6. Frank Ocean — Channel Orange
Channel Orange will always be a classic to my generation. From Grammy-nominated “Thinking’ Bout You” to the sweet and charming “Forrest Gump,” we surf through Frank’s psyche in smooth and effortless RnB. Frank Ocean’s vivid universe is one of vibrant summers and distant getaways. Its colorful motifs paint a pretty picture for us — pink skies, monks in moshpits, peaches and mangos, roofs of mansions, palm trees and pools, Majin Buu. Most people I know around my age know the lyrics to most of its tracks. They’re as infectious as any classic from the past decade. I still remember listening to “Sweet Life” by the beach with a friend before attending his first tour. Everything felt right in the world when he sang, “so why see the world when you got the beach” as the waves crashed over the sand, and the summer heat glistened over the ocean. Upon its release, Frank Ocean opened up to the world to reveal his love for another man in an affectionate Tumblr post. It gave us an appreciation of an artist’s vulnerable identity while breaking the door open for other artists to come out in their own way. Frank later released his masterpiece in Blonde/Endless and a plethora of brilliant singles from his radio show, but the stories and music from Channel Orange will remain forever timeless.
5. Solange — A Seat at the Table
“Fall in your ways / So you can crumble / Fall in your ways / So you can wake up and rise” sings Solange, on the introduction to her restorative album A Seat at the Table. They’re words I try to tell myself in times of darkness. Solange just has that ability to let anybody express themselves through her music, to meditate on life’s injustices and pitfalls. It’s okay to be mad; it’s okay to rest and take care of yourself as much as you need to. We just have to rely on each other to get back into the fight. It feels like many of my favorite records from the last decade are imbued with themes of darkness and isolation. Fortunately, I still have Solange to let myself vent out those frustrations. Whether it’s the strings on the beginning of “Cranes in the Sky” that remind me to slow down or the horns projected behind Master P’s stoic orations that fuel my determination to keep afloat, A Seat at the Table plays like an instruction manual for self-care, black empowerment, and righteous activism. It’s consoling to know that I’m not alone in distracting myself from everything that’s wrong with the world today. 2016 was such an appropriate time for this record to be released. Solange gave us hope, grace, stoicism, and the ability to heal and recharge. A Seat at the Table may be a personal record to Solange, but as she sings on “F.U.B.U.,” this shit is for us.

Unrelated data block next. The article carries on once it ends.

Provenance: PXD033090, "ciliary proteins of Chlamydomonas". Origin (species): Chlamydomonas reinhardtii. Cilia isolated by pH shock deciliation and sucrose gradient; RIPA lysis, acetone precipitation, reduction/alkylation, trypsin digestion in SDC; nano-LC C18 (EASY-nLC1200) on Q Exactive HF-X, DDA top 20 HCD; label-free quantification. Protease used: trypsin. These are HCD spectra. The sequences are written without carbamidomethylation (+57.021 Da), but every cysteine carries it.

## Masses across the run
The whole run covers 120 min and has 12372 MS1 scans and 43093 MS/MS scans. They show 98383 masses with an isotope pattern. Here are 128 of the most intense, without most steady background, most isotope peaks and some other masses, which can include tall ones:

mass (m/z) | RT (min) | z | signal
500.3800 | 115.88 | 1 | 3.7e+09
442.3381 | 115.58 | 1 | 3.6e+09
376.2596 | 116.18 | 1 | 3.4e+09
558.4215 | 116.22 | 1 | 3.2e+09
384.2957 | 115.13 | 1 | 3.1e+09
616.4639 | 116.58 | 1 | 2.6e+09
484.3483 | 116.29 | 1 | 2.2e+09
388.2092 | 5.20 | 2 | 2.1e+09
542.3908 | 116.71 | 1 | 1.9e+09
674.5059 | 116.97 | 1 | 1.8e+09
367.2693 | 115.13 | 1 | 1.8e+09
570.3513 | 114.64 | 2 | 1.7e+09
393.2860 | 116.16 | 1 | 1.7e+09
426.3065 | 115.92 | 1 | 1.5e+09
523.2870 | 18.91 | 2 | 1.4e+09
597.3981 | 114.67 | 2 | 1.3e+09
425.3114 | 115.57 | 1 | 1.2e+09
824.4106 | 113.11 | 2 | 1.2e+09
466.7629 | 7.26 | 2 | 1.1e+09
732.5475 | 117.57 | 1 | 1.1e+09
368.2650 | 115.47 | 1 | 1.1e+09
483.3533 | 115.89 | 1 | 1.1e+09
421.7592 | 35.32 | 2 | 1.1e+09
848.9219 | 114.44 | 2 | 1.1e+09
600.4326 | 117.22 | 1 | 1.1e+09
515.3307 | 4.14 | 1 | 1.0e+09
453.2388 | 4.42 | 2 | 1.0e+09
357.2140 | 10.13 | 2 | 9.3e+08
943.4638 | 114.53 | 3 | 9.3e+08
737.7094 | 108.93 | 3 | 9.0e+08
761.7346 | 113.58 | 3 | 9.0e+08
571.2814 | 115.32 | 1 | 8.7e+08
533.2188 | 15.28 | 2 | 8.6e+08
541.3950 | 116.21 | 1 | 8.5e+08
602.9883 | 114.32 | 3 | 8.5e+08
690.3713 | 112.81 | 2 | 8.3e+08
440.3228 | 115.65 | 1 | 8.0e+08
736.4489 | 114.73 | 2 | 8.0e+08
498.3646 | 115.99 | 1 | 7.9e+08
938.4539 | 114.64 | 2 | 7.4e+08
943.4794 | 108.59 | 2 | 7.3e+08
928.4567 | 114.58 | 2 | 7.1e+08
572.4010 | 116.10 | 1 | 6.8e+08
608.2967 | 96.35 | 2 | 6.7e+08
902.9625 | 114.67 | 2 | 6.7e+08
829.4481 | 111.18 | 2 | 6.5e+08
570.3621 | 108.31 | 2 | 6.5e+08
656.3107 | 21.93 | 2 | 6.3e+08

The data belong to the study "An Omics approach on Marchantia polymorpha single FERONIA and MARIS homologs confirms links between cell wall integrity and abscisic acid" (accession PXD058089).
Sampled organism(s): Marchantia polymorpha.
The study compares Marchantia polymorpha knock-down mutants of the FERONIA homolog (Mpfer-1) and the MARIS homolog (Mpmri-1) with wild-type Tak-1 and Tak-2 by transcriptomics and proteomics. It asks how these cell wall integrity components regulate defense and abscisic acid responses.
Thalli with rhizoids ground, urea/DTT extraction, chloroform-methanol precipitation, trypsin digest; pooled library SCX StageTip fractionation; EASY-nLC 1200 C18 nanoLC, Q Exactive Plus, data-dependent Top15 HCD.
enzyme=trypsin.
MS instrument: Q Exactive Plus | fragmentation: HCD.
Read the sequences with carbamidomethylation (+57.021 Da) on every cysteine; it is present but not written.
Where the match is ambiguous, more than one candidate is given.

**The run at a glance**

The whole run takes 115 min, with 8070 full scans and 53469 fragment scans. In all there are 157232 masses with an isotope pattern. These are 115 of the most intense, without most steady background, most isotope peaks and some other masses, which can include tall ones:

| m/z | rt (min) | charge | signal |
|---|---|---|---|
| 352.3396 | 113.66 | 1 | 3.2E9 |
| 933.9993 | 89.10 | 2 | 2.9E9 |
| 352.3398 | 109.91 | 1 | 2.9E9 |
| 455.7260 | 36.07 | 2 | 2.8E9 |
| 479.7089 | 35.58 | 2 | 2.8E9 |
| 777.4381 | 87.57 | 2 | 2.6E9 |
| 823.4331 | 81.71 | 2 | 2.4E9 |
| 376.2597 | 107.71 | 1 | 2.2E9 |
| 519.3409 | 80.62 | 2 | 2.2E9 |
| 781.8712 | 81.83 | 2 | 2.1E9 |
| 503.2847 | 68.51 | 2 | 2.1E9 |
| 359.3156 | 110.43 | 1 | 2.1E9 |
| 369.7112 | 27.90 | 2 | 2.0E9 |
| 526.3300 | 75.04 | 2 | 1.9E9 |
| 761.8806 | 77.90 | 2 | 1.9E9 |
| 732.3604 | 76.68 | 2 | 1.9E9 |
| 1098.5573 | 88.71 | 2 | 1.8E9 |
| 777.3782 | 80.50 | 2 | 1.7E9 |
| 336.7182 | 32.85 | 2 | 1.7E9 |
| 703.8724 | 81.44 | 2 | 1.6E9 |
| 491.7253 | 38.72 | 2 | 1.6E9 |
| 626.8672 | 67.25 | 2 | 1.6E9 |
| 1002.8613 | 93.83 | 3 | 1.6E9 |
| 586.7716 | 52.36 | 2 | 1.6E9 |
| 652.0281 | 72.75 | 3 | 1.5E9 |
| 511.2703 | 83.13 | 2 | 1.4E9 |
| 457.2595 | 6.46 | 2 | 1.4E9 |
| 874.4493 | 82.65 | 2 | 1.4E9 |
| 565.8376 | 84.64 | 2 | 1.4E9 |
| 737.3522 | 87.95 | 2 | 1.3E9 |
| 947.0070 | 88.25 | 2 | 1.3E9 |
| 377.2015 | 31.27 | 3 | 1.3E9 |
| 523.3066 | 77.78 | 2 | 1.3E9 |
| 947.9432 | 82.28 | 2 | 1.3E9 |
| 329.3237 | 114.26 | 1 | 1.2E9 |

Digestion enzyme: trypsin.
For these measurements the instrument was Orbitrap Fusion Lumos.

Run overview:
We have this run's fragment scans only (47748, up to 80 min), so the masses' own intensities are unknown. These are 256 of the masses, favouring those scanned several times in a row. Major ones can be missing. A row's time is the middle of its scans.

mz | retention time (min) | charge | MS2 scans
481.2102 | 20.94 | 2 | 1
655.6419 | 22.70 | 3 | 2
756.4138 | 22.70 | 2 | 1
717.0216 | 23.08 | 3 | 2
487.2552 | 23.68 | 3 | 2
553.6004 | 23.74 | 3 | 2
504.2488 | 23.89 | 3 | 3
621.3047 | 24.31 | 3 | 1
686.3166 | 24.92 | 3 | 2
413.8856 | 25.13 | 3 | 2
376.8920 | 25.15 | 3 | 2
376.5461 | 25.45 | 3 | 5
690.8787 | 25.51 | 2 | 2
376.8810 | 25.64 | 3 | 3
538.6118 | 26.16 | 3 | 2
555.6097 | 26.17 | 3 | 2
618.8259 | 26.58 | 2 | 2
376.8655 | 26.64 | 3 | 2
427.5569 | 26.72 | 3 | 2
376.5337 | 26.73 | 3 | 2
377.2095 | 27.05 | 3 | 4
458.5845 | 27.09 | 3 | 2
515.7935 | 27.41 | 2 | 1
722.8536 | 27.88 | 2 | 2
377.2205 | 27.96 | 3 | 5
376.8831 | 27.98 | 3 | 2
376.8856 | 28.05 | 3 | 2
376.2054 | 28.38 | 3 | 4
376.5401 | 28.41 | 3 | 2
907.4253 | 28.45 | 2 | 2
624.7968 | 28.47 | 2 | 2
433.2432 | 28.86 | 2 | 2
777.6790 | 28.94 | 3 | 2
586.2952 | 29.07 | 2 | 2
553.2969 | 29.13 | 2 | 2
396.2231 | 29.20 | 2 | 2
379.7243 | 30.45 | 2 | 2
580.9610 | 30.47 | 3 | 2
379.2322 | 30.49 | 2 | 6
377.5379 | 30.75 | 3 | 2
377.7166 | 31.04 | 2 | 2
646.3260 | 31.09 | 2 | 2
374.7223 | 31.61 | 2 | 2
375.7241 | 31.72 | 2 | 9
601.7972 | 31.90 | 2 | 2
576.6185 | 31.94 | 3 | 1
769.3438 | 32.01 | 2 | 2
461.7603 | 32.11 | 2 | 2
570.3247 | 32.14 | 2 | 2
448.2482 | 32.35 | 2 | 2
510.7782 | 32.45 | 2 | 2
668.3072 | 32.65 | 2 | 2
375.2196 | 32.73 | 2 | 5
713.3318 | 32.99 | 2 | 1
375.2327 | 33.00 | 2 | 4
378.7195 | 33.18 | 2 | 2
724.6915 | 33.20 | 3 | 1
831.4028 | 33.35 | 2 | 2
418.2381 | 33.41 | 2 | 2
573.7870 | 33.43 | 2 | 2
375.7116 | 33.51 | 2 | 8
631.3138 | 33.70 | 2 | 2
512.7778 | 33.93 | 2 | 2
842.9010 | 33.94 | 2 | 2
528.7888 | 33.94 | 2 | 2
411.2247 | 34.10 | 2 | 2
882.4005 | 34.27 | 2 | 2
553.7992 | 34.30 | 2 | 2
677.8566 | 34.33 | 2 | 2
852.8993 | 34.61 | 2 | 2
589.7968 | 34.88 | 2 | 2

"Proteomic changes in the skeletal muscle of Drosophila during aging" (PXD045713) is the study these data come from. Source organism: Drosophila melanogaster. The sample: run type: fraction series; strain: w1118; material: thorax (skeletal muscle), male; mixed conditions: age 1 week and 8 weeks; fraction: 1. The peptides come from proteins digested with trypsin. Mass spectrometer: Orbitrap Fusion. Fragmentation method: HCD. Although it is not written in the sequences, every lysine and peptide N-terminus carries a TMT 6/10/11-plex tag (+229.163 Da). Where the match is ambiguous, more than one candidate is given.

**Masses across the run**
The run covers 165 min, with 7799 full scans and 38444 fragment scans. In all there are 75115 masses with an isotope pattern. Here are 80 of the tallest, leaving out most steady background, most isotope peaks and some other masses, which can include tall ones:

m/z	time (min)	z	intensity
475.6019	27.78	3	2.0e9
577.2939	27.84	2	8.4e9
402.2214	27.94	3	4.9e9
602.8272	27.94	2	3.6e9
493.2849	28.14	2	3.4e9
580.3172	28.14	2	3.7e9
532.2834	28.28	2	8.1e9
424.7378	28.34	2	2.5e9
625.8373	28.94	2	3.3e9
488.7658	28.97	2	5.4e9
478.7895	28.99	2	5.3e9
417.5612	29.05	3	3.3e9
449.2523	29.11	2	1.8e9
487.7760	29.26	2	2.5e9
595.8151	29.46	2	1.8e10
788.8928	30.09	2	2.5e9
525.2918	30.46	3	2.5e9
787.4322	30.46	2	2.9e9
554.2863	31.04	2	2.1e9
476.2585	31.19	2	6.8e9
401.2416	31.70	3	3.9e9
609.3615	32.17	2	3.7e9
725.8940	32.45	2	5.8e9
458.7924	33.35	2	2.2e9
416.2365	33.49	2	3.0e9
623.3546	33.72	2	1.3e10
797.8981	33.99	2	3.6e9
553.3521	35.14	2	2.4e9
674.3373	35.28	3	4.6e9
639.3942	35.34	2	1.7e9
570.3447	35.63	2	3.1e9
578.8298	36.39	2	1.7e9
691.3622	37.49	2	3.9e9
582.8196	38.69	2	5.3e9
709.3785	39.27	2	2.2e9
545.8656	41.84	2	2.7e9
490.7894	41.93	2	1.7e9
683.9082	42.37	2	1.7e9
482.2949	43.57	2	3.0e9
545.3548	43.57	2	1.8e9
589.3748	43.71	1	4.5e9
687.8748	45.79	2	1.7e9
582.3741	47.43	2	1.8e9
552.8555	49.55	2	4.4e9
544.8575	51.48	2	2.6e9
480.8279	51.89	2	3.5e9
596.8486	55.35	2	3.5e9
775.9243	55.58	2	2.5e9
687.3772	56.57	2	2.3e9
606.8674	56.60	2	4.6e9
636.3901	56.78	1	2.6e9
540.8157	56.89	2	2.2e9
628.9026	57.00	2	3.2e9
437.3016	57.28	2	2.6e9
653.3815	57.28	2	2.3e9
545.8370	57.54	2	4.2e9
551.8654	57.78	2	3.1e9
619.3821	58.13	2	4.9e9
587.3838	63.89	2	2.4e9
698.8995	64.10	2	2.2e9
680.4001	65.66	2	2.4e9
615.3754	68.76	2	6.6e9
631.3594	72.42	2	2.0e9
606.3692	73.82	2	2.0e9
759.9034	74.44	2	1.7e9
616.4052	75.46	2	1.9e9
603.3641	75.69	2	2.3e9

4. Chance the Rapper — Acid Rap
It’s odd to say that my favorite rap record of the decade comes in the form of pop rap album Acid Rap. In making this list, I thought about the obvious greats in My Beautiful Dark Twisted Fantasy or Good Kid, M.A.A.D. City. In the end, Chance’s second mixtape brought me more joy than any of those records did. It gave me the cringiest but most pleasurable musical moments with the homies singing along to tracks like “Cocoa Butter Kisses” and “Pusha Man.” Releasing it independently and as a free download, Chance’s spoken-word idiosyncrasies reveal themselves as classic pop rap gems by the end of the decade. Chance’s whole thing was just about pure positivity and having fun. The release of Kanye’s College Dropout and Late Registration was a time when Kanye (sort of) envisioned the anti-stereotype in rappers, countering the machismo and toxic masculinity found in a lot of hip-hop now and back then (RIP old Kanye). I could compare this era of albums to Acid Rap. Chance didn’t care about getting bitches or getting money. He just wanted to do drugs with his friends — to trip out on acid and go on a spiritual journey with the rest of us. Hidden beneath the positivity, Chance still creeps in a dash of realism and humanity on tracks like “Paranoia,” illustrating the life of gang-banging in his hometown of Chicago. It’s the earnestness in his raps that always pulls me back, the flourishes of piano when he raps, “I lean back then spark my shit / I turn up I talk my shit / Hope you love all my shit / I hope you love all my shit / IGH.” It turns out, as he declares on the outro, Everything’s Good.
3. Alex G — DSU